Mark Walport: government’s Wellcome new source of adviceBMJ 2013; 346 doi: http://dx.doi.org/10.1136/bmj.f2821 (Published 03 May 2013) Cite this as: BMJ 2013;346:f2821
- Tony Delamothe, deputy editor
- 1BMJ, London WC1H 9JR, UK
The Wellcome Trust is the world’s third largest private foundation, with a total endowment approaching £15bn and an annual spend of about £650m. But of more interest to me when I met its (now former) director Mark Walport was how the Hammersmith professor I used to liaise with over educational articles for the BMJ came to be numbered among the UK’s top digital powerbrokers. Last year, Wired magazine had ranked him 17th—ahead of Tim Berners Lee (inventor of the world wide web) and Jimmy Wales (cofounder of Wikipedia).1 What were they thinking?
“Oh blimey, yes,” he groaned, before brightening. He attributed the accolade to the Wellcome’s role and interest in the power of data. There were the various Wellcome funded genome projects that had changed how biomedical science gets done—these days data are made public and the genetics community collaborates on the analysis. Then there was Walport’s passionate belief in the power of data, particularly over clinical outcomes, to improve the delivery of healthcare. And lastly was his unflinching support of open access publishing—his belief that to maximise the impact of research you must maximise its distribution (with the internet obviously playing a crucial part).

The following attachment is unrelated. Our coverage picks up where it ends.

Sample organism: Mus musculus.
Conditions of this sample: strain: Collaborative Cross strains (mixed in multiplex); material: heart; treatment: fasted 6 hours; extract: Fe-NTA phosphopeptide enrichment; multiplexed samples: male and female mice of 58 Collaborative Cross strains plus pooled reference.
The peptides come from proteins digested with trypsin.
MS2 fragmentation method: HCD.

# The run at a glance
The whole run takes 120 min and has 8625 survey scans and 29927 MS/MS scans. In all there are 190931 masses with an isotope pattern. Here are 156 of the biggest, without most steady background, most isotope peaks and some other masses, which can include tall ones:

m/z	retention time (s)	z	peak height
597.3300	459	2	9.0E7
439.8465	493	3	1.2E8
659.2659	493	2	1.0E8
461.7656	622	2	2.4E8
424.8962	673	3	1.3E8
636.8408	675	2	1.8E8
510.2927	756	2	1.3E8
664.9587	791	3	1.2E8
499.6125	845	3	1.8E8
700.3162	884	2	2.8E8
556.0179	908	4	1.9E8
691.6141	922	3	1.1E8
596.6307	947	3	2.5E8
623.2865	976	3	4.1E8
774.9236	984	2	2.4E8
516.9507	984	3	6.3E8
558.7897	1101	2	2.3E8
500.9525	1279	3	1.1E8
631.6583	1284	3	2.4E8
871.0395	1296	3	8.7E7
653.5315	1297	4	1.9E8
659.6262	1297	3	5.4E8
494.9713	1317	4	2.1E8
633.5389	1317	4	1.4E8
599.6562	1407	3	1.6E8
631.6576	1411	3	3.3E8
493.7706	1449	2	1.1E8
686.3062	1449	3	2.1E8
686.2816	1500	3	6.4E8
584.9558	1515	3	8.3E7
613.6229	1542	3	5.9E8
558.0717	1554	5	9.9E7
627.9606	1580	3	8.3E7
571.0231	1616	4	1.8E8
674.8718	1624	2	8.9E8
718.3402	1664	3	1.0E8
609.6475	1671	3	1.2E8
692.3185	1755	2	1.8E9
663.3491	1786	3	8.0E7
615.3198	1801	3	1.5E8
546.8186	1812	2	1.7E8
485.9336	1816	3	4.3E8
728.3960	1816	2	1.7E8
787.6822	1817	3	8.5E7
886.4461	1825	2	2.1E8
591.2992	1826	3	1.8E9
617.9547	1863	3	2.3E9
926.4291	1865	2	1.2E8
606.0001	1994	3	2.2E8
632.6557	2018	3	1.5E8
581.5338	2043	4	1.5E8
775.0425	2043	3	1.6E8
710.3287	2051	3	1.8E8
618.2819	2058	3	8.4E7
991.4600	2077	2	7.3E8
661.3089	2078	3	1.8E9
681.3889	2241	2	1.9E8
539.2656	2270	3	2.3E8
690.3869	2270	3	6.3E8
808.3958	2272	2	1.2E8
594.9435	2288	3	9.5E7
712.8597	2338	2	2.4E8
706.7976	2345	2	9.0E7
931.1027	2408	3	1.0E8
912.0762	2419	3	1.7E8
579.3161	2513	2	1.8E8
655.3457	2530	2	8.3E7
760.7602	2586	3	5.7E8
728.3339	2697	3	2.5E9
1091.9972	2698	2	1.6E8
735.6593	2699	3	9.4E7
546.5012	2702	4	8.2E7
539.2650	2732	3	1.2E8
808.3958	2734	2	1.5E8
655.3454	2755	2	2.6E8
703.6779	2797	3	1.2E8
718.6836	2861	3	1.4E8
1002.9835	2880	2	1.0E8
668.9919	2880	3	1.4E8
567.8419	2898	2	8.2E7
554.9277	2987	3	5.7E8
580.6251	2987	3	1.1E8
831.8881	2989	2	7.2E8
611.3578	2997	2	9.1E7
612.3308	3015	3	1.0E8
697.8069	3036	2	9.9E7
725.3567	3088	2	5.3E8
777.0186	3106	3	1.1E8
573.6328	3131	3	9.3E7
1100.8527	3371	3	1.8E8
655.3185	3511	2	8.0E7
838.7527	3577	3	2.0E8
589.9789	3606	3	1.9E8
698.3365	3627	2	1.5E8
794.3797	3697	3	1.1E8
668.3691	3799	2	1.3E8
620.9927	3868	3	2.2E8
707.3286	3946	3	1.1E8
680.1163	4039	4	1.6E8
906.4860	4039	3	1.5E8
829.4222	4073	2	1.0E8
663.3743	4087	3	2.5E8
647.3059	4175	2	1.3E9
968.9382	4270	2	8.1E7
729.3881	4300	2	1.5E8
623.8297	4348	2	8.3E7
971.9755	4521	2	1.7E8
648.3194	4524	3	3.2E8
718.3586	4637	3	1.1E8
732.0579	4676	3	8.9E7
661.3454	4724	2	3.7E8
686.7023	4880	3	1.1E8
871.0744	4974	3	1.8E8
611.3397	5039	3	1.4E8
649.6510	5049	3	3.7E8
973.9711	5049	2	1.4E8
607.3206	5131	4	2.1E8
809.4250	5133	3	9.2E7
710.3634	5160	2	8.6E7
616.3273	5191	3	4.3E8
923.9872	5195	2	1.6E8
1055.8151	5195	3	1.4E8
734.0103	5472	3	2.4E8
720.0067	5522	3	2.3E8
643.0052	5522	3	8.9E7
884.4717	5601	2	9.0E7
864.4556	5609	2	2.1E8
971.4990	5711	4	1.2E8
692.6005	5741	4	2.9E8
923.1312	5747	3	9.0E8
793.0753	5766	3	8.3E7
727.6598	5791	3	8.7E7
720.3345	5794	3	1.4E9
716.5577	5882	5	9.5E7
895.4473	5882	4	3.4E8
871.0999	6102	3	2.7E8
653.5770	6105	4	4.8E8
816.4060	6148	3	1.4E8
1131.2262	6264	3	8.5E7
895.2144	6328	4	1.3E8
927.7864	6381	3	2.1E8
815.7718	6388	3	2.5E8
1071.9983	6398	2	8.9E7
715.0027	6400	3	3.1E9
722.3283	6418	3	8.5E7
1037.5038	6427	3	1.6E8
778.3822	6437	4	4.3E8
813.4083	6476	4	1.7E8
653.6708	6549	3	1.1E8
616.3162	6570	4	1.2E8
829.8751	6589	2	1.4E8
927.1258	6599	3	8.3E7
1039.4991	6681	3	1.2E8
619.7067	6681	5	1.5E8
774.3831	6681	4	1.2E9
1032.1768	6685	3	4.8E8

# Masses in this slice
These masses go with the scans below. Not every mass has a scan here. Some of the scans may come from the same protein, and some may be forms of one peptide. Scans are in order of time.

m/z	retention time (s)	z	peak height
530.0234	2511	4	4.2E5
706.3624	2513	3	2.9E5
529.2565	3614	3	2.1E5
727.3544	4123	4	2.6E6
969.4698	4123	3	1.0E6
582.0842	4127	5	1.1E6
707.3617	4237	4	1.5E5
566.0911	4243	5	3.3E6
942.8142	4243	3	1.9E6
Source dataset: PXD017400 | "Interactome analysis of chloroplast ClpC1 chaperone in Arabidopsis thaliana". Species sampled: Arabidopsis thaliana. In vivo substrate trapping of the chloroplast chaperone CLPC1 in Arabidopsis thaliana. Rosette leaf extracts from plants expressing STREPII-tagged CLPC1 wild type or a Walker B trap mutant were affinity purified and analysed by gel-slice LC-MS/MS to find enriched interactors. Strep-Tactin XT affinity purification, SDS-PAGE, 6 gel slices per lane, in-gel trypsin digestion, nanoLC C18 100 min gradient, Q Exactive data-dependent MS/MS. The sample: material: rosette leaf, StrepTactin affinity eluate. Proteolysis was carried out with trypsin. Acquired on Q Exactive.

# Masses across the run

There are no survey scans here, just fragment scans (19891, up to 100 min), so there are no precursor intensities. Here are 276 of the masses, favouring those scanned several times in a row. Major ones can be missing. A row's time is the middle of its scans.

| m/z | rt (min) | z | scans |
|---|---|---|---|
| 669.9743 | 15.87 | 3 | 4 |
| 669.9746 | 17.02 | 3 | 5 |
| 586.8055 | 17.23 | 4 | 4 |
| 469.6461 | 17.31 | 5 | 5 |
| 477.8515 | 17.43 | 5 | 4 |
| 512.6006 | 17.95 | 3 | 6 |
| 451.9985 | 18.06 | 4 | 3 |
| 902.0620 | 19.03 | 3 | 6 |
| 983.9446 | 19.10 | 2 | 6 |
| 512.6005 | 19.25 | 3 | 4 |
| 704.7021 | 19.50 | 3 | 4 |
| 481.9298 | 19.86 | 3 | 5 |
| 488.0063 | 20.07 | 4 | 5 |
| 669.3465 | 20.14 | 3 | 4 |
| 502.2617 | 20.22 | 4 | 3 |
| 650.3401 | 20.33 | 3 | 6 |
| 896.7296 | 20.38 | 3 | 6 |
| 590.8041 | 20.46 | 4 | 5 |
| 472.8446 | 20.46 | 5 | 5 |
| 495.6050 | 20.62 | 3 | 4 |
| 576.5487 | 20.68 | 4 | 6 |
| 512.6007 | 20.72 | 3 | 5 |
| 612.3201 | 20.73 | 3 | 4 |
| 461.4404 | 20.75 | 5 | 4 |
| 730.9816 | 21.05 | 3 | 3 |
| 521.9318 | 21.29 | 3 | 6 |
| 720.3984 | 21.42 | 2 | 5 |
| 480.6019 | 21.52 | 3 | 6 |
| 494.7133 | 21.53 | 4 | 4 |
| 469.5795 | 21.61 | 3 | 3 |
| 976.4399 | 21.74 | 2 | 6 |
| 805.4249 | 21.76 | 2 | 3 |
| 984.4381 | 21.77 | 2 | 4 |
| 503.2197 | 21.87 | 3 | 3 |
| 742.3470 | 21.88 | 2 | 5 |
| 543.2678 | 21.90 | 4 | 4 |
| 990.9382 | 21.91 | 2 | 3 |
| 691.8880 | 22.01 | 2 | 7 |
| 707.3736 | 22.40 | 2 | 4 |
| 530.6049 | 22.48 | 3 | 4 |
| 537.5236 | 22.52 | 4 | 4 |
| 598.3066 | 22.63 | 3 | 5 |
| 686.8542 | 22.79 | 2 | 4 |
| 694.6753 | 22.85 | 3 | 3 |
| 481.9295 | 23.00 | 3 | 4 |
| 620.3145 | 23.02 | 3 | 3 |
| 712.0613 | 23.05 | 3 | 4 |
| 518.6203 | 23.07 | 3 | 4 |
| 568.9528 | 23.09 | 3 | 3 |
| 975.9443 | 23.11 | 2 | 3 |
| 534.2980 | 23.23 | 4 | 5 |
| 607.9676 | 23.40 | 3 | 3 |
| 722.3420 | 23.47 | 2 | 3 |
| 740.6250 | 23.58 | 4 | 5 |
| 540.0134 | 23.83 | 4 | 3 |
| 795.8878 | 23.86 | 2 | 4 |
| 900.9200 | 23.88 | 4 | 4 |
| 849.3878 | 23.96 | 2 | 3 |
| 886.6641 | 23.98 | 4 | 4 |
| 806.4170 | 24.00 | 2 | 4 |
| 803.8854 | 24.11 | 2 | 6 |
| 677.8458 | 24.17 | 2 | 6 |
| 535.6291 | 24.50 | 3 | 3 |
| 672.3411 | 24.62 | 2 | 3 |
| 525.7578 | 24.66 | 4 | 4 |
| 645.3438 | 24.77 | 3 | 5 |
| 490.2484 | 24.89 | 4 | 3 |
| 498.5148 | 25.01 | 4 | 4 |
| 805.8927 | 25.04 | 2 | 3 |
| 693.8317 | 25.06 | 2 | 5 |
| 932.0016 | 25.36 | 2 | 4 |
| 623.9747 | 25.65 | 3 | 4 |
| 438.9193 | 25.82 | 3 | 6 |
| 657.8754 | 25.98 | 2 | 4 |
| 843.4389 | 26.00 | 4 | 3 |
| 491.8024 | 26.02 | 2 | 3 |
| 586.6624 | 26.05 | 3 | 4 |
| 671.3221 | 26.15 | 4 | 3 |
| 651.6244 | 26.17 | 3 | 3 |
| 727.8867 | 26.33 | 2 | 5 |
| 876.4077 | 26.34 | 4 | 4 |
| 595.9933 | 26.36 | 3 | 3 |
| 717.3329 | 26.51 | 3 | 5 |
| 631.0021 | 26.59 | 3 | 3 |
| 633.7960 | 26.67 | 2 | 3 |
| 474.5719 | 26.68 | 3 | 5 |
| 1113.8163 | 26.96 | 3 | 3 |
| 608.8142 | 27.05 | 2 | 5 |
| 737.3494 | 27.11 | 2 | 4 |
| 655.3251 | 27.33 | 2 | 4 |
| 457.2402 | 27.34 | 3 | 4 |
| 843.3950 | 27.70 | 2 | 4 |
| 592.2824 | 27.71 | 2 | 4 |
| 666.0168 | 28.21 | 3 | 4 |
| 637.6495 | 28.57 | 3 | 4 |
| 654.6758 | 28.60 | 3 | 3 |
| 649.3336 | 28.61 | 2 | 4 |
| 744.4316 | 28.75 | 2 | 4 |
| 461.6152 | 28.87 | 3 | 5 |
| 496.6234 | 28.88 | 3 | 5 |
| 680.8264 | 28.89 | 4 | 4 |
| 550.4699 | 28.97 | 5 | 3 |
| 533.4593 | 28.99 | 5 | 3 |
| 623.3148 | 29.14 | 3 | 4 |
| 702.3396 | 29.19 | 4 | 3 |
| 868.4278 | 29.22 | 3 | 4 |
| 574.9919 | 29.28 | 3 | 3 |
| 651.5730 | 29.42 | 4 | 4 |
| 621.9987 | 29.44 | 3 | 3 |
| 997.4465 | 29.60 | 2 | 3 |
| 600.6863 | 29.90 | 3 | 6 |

“The Wellcome Trust’s position is very straightforward,” he said, explaining its early lead in paying authors’ fees for open access publishing. Publishing the research is just part of the research process, he maintains, and the costs of publication are like any other research cost: centrifuges, gels, researchers’ salaries. “And what the publishers provide is the service to get it out there,” says Walport, “but they shouldn’t restrict access …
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